In looking at fiction, we read between the lines and stumble upon threads hinting at another story. If we investigate these hinted stories, we find they are filled with richness, depth, and a life all their own. In looking past the glimpses of working Latina women in fiction and finding the real stories of Latina women in the United States, we can better celebrate their successes and learn from their struggles.
A faint thread identifying the role of Cuban women in their families and in society can be found in “Visitors, 1965” by Oscar Hijuelos. Through the viewpoint of protagonist Hector, Hijuelos crafts a short story examining what it means to be Cuban, American, and part of the first wave of immigrants to the United States. Throughout “Visitors, 1965,” the reader once again catches glimpses of the lives and work of Latina women through the characters Mercedes, Maria, and Virginia. Mercedes, a Cuban immigrant already established in New York City, keeps house and cooks for her family. Next-generation women Maria and Virginia are expected to help with housecleaning and cooking, as well as keep up their studies. Near the end of “Visitors, 1965,” Virginia and Maria find work in a factory in Jersey City. Virginia and Maria are vital moneymakers for their immediate family: “Everyone but Luisa was bringing home money.” Their contributions to the family, although only acknowledged in a fleeting sentence, help the family to move out and establish their own home.
Mercedes, Maria, and Virginia are all bit players in a male-centered story. Hijuelos hints at but does not further expand on the Latina experience in his piece. In contrast, Virginia Sánchez Korrol elaborates on the significance of Puerto Rican women in society in her essay, “Puerto Ricans in ‘Olde’ Nueva York: Migrant Colonias of the Nineteenth and Twentieth Centuries.” Korrol highlights female academics, factory workers, journal writers, labor organizers, homemakers, and entrepreneurs in her discussion of Puerto Rican immigrants and migrants in the first half of the twentieth century. By featuring the Latina women’s stories along with the men’s, Korrol rightly brings attention to the struggles and successes of Puerto Rican women who lived and worked in the United States.
Virginia Sánchez Korrol brings focus to many interesting and empowering female figures in “Puerto Ricans in ‘Olde’ Nueva York.” One such figure, feminist and international labor leader Luisa Capetillo, was born in Puerto Rico in 1879. Capetillo fought for laborer’s rights using her skills as an orator and passion for socialist and anarchist philosophy. Outspoken and unabashedly herself, Capetillo was once arrested in Havana for “walking down the street dressed in a suit, tie, and hat.”
While Korrol provides Luisa Capetillo as a radical example of how Puerto Rican women made a difference outside of the sphere of domesticity, she acknowledges the more traditional work Puerto Rican female migrants participated in. “The majority of female migrants were young working-class homemakers or single women who labored as seamstresses, unskilled workers, domestics, or home needle workers.” Puerto Ricans, male or female, often only had the opportunity to work in the lowest paying sectors of production in the American workforce. Through the acknowledgement of working-class, domestic women, Korrol emphasizes the importance of figures like Mercedes, Maria, and Virginia in the way that their creator does not.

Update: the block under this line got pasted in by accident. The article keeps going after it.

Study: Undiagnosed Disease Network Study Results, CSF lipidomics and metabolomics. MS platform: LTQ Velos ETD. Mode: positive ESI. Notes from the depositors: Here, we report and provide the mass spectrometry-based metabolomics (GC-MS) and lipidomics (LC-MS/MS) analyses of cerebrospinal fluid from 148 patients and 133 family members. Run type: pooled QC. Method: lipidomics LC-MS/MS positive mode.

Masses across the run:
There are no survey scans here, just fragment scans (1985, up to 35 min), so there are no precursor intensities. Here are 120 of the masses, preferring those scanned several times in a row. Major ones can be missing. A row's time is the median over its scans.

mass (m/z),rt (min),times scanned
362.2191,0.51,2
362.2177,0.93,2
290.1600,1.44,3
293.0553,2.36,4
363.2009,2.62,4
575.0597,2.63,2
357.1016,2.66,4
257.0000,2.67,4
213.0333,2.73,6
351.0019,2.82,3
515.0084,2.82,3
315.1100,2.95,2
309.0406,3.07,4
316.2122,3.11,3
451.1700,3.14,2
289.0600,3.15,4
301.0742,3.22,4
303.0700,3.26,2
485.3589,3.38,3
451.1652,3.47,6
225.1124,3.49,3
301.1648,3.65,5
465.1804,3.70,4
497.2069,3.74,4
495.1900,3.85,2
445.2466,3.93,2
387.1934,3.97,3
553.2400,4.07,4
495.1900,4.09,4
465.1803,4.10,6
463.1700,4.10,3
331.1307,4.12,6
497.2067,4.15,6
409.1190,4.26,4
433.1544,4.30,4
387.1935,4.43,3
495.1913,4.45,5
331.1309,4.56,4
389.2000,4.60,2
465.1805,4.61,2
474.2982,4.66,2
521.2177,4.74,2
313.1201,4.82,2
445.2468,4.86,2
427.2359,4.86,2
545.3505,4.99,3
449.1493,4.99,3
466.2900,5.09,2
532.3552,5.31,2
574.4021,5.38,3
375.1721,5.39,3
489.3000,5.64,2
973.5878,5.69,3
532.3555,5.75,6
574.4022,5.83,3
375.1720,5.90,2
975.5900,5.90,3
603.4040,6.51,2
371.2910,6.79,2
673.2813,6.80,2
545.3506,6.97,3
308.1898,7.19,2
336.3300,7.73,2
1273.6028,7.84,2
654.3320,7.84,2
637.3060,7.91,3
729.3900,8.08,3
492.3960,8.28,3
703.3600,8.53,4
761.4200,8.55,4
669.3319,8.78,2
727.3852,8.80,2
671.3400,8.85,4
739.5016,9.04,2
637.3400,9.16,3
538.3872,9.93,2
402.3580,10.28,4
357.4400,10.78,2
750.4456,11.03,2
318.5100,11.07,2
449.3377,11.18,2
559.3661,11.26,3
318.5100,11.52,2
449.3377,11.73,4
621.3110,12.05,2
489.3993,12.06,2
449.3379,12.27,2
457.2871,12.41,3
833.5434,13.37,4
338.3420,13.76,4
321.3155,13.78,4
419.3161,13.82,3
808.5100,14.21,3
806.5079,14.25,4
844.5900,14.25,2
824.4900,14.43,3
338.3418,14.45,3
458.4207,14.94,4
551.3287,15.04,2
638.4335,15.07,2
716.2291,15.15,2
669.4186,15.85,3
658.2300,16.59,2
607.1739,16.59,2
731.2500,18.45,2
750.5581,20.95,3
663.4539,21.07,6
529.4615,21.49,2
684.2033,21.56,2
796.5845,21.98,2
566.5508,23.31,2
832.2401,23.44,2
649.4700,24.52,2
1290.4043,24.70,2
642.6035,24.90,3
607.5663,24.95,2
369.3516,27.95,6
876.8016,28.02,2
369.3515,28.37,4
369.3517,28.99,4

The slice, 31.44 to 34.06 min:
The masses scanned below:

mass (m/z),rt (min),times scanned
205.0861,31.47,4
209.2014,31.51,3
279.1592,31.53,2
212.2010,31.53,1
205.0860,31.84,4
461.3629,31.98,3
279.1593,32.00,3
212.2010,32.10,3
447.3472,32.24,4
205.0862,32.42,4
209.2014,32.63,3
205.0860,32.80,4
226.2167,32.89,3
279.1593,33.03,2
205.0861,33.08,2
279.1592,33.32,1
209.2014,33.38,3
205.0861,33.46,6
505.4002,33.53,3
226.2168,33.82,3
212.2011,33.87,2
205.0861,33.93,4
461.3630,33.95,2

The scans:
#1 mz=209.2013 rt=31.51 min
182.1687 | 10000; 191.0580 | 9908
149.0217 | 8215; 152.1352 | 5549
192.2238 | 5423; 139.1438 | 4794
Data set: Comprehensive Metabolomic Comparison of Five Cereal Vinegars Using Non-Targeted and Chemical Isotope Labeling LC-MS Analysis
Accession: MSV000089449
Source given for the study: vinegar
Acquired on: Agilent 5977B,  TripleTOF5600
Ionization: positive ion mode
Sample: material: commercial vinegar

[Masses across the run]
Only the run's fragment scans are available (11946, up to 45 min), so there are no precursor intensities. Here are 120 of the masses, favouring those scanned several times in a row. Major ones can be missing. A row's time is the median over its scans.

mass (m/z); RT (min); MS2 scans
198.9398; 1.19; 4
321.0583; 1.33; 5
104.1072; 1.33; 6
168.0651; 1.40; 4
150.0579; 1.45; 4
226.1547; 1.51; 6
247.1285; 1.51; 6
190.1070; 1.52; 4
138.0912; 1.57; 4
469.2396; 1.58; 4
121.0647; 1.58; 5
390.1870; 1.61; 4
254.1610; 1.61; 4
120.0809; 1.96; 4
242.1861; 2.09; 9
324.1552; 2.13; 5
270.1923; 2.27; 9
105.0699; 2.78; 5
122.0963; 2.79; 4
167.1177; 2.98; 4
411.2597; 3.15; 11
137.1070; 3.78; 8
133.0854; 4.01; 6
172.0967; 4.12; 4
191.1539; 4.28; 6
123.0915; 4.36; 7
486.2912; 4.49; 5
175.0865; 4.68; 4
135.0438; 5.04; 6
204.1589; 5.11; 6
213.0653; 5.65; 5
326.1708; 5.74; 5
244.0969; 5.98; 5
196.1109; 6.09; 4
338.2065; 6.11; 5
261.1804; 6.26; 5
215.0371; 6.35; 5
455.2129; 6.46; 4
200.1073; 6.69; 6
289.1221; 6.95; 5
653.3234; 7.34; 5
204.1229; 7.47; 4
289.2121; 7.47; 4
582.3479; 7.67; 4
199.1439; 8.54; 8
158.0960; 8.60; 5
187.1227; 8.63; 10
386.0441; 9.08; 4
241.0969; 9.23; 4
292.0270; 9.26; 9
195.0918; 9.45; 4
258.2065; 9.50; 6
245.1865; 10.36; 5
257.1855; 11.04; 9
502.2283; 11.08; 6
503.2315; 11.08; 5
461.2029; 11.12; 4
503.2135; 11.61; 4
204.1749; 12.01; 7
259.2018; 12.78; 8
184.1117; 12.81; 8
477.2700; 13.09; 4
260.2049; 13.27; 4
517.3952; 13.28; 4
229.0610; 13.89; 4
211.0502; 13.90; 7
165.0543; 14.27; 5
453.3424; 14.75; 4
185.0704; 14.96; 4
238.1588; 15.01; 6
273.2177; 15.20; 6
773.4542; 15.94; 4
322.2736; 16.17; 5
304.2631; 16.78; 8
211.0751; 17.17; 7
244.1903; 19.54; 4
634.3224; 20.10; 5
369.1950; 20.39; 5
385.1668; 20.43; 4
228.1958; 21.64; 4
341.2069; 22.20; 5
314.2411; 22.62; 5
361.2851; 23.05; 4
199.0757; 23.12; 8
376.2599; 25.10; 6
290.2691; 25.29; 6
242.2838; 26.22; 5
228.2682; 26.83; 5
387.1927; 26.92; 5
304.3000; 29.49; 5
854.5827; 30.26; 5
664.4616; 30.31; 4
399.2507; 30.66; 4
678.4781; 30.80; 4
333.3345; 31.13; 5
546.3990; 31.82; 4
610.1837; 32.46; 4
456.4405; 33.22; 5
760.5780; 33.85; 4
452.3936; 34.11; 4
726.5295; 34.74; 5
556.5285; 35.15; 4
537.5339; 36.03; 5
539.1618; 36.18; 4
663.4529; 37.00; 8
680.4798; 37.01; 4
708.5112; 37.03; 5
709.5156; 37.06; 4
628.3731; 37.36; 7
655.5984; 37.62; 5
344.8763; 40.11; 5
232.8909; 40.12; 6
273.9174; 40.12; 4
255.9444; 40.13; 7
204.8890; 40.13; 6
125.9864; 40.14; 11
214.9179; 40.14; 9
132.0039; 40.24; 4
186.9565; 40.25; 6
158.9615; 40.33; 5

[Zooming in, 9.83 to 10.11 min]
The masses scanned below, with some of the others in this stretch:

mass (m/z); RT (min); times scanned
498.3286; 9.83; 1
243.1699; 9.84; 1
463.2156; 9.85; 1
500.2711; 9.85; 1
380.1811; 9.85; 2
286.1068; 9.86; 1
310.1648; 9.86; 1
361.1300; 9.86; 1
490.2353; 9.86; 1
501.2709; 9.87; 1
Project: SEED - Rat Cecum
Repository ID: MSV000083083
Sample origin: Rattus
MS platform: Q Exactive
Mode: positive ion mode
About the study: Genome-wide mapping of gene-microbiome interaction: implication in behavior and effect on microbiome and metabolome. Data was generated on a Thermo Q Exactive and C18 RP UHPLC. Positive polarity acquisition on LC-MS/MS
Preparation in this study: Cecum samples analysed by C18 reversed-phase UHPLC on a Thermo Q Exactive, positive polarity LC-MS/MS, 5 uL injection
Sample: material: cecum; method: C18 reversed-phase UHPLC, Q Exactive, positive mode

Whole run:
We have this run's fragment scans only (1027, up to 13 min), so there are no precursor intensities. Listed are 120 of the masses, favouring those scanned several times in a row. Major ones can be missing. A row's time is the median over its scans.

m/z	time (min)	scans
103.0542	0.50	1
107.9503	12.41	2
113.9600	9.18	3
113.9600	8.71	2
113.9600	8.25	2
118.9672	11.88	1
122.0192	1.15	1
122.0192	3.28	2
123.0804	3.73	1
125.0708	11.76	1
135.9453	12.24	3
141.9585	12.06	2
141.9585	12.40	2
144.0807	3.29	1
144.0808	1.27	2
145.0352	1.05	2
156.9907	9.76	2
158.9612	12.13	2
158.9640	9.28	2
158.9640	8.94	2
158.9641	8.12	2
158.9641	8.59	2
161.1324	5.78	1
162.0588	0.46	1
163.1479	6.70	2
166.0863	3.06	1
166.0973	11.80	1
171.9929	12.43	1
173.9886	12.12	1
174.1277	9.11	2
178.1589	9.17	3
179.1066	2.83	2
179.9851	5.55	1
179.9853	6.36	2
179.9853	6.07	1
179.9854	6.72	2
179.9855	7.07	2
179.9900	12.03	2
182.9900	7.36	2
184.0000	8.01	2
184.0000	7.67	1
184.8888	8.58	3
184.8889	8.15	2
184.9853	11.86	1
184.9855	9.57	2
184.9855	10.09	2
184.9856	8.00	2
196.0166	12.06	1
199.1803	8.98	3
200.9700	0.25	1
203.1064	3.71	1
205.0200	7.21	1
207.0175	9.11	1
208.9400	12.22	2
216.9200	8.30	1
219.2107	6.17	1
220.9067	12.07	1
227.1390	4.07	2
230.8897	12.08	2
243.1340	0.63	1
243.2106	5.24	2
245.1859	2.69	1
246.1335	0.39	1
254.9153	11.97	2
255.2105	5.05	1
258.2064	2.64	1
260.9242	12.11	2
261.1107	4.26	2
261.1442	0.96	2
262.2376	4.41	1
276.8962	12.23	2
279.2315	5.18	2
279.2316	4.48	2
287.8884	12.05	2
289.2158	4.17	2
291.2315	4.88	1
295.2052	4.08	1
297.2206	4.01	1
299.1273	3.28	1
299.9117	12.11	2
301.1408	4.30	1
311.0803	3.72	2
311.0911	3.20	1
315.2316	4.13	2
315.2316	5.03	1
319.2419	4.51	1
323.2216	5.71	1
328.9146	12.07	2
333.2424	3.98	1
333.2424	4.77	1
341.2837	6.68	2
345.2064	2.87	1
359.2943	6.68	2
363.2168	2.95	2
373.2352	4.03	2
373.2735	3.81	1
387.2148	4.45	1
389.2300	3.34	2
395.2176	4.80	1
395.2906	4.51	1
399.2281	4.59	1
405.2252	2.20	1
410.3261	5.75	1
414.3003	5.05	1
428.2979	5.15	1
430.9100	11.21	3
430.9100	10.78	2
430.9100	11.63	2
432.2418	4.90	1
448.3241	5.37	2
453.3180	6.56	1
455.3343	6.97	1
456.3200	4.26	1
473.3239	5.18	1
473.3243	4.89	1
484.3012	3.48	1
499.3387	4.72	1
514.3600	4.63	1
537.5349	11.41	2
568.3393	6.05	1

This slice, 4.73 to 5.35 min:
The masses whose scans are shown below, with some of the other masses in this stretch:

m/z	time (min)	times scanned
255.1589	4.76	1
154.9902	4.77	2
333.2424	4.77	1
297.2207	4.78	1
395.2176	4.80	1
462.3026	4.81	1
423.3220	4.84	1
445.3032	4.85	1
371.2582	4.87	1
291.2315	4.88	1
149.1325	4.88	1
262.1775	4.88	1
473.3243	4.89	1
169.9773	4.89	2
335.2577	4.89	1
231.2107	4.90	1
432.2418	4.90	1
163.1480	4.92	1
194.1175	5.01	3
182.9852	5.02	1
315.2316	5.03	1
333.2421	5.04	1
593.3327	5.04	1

In her work, Korrol highlights women of different social classes, professions, and beliefs. In doing so, she allows for a greater understanding of how Puerto Rican women shaped their families, neighborhoods, and even countries. Latina women are not just secondary characters in fictional stories, they are living, breathing women with real stories to tell. Even now, it is difficult to find information on Latina women in the workplace, but some information is available. The Center for American Progress is a resource that provides statistics regarding the successes and difficulties facing Latinas in today’s society. While Latina women have made gains in business ownership in this century, Latinas are still underrepresented as business owners (Latinas own about 1 out of every 10 women-owned businesses). Latina women are not as economically secure as their male and white counterparts (Latina women make 55 cents to the dollar when compared to white, non-Hispanic males. White women make 78.1 cents to the dollar compared to white males.)
Latina women have lived and worked in the United States for over a hundred years and their stories are a vital part of the American fabric. Through their work both inside and outside the home, they have contributed to life in the United States. How can we honor their service and recognize their struggles? How do we make them the protagonist of their own stories?
 Oscar Hijuelos, “Visitors, 1965,” Face to Face: Readings on Confrontation and Accommodation in America, ed. Joseph Zaitchik, et al. (Houghton Mifflin Company), 230.
 Hijuelos, “Visitors, 1965,” 235.
 “Luisa Capetillo,” American National Biography Online, accessed March 30, 2015, http://www.anb.org/articles/15/15-01314.html.
 Virginia Sánchez Korrol, “Puerto Ricans in ‘Olde’ Nueva York: Migrant Colonias of the Nineteenth and Twentieth Centuries,” in Nueva York, 1613-1945, edited by Edward J. Sullivan (New-York Historical Society, 2010), 119.
 Korrol, “Puerto Ricans in ‘Olde’ Nueva York,” 113.
 “Fact Sheet: The State of Latinas in the United States,” Center for American Progress, accessed March 30, 2015, https://www.americanprogress.org/issues/race/report/2013/11/07/79167/fact-sheet-the-state-of-latinas-in-the-united-states/.